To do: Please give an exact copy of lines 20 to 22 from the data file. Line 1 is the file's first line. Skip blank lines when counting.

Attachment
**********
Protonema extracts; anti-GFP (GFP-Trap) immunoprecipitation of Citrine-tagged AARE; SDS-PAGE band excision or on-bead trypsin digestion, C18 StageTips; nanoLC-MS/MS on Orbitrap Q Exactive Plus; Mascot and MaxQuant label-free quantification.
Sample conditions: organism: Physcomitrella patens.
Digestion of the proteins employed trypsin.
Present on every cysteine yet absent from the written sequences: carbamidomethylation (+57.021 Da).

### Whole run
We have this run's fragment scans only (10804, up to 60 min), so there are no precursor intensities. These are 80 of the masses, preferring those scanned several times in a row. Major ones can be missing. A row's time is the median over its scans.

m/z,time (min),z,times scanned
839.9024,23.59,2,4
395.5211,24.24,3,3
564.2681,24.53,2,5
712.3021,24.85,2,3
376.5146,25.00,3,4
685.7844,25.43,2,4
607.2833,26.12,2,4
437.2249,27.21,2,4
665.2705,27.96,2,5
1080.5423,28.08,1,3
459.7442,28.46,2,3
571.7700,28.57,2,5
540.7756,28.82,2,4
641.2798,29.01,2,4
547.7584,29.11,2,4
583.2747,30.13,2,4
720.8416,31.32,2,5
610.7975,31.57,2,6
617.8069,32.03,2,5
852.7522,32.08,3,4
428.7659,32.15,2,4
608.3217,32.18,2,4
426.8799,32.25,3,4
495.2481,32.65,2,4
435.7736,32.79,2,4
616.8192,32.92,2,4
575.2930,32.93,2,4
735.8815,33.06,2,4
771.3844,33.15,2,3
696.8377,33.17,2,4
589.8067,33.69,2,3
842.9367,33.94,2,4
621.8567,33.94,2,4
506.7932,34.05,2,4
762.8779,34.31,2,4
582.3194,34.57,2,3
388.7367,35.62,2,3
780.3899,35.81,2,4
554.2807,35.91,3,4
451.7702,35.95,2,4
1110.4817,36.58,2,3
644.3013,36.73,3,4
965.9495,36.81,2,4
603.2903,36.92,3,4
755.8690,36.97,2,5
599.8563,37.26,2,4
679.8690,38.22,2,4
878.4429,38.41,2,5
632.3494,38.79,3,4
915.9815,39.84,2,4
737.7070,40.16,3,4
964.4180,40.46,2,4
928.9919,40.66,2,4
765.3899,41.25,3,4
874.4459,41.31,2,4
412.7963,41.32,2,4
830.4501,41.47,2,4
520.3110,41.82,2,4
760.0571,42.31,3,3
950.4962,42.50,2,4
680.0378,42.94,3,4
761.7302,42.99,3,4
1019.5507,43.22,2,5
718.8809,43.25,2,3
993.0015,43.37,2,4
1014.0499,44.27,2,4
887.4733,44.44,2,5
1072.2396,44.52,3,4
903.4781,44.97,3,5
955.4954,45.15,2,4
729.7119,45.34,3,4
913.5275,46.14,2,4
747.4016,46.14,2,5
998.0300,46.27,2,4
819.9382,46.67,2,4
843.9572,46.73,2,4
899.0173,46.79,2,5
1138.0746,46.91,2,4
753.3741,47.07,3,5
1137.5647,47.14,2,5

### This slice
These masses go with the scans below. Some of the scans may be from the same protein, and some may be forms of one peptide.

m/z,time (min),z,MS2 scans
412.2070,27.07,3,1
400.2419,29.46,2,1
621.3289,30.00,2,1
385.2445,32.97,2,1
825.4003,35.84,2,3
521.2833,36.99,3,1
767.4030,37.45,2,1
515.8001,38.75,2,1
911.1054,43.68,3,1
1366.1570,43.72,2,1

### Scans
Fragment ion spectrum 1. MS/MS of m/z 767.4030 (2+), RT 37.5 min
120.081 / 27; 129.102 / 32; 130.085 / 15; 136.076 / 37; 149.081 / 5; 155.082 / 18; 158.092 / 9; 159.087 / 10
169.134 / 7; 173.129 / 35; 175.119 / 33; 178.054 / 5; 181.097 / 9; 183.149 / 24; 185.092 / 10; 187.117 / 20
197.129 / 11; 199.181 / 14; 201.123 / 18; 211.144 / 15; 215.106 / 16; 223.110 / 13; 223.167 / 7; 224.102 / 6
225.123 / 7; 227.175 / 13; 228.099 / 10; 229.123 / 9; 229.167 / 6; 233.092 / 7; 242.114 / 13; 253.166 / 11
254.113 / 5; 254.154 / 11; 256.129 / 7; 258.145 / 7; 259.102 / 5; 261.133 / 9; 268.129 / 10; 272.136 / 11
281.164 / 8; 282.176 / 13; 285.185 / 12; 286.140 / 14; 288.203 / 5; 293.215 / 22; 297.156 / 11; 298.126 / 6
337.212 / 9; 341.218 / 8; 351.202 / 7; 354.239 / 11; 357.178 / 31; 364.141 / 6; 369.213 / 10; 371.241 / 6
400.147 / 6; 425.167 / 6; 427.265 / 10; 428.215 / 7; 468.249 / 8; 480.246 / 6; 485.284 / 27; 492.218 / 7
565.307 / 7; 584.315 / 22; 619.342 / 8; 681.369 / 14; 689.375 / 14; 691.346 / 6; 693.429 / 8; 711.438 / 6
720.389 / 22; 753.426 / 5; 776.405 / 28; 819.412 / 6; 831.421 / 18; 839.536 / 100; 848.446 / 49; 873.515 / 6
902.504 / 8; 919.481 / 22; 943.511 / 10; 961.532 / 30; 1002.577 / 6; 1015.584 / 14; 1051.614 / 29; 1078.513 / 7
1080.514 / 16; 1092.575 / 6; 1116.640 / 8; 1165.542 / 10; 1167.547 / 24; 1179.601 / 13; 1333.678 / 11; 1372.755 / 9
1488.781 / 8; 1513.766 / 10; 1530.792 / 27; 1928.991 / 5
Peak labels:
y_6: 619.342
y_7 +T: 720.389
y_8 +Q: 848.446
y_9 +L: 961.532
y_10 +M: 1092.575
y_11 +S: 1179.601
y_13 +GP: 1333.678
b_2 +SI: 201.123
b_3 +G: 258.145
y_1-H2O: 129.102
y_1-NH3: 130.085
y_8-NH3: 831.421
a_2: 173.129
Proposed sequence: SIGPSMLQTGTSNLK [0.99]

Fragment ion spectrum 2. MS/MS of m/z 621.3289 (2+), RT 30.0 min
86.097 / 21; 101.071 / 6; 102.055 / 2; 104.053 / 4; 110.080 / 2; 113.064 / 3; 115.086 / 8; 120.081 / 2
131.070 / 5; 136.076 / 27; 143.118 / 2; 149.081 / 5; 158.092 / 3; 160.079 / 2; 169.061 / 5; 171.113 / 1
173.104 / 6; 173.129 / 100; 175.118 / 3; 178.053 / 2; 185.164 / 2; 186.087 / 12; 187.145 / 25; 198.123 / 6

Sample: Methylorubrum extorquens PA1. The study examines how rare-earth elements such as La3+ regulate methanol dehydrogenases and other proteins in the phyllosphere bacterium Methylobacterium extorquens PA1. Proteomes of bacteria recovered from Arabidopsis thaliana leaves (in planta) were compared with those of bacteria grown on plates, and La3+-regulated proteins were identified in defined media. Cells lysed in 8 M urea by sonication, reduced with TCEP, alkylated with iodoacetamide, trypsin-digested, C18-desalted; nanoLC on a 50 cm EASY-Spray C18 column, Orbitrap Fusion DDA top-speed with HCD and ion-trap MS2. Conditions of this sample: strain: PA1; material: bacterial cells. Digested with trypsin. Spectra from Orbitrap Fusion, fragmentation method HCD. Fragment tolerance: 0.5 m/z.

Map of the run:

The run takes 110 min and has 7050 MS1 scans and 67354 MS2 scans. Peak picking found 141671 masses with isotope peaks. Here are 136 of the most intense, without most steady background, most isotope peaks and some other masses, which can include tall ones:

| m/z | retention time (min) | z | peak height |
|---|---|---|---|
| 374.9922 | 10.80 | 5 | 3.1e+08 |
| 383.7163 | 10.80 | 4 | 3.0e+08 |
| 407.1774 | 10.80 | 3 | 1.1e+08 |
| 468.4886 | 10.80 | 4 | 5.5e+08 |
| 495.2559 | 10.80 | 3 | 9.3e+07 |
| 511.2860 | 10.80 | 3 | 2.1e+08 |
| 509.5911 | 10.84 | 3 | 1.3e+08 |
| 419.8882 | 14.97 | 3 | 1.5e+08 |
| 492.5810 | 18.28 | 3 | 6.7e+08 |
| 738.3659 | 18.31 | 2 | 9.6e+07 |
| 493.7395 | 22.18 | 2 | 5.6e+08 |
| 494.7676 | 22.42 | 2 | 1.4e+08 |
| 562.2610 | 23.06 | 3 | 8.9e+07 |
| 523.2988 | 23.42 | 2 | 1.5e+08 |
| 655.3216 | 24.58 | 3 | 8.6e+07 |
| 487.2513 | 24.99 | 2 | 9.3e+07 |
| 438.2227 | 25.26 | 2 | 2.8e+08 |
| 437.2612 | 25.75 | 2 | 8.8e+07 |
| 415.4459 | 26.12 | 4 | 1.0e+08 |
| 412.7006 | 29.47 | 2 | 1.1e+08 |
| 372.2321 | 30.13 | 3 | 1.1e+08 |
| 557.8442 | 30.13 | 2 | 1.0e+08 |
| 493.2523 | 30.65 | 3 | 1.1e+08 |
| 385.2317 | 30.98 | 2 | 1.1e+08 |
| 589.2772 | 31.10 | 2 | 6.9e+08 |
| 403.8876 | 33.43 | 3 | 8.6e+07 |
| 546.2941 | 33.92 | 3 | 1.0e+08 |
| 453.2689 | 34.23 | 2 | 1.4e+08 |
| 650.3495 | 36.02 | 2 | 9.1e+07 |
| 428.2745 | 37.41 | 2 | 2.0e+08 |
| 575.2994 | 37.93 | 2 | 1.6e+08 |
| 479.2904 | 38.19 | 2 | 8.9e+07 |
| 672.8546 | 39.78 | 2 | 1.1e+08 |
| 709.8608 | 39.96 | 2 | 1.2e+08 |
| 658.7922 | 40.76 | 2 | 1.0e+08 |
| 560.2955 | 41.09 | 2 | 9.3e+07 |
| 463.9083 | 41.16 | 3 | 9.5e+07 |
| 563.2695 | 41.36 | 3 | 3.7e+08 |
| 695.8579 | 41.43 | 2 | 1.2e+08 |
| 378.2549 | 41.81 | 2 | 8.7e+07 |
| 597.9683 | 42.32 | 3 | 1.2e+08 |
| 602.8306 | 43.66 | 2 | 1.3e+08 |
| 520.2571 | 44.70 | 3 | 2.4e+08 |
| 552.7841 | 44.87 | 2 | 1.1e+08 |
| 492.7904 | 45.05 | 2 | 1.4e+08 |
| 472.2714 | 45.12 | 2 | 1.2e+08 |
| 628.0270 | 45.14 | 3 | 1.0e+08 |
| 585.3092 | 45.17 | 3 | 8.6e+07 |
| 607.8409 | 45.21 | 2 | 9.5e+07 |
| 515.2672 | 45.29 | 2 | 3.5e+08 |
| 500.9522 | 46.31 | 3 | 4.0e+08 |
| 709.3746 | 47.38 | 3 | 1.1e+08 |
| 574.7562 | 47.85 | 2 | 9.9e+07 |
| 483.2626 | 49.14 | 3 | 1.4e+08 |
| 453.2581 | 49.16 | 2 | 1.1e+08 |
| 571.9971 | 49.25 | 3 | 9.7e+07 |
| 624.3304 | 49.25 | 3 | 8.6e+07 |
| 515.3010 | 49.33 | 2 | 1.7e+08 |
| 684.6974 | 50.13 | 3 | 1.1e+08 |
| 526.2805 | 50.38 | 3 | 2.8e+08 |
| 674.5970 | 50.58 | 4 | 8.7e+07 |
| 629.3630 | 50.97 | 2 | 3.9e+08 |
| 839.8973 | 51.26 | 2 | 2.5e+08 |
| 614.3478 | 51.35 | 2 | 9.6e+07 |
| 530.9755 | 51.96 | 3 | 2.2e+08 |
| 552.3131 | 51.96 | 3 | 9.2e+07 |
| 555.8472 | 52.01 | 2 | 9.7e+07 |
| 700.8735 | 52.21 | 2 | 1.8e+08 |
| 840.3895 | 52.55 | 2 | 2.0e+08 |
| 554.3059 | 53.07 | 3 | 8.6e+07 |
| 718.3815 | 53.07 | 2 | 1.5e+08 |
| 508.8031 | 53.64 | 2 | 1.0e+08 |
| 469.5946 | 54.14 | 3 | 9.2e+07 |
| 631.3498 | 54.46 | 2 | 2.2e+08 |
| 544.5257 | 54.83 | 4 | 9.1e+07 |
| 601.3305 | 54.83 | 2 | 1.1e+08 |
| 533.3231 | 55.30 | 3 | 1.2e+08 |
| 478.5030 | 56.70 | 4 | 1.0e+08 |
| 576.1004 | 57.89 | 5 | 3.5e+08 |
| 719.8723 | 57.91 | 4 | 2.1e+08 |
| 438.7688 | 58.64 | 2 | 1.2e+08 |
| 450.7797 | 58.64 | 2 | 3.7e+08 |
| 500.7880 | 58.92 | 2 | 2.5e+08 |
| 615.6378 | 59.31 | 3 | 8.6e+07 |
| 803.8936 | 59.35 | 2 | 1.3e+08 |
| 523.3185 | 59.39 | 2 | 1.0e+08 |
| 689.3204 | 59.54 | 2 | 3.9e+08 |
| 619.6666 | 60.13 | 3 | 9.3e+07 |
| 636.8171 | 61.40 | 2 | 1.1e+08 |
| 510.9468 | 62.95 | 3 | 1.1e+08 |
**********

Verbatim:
540.7756,28.82,2,4
641.2798,29.01,2,4
547.7584,29.11,2,4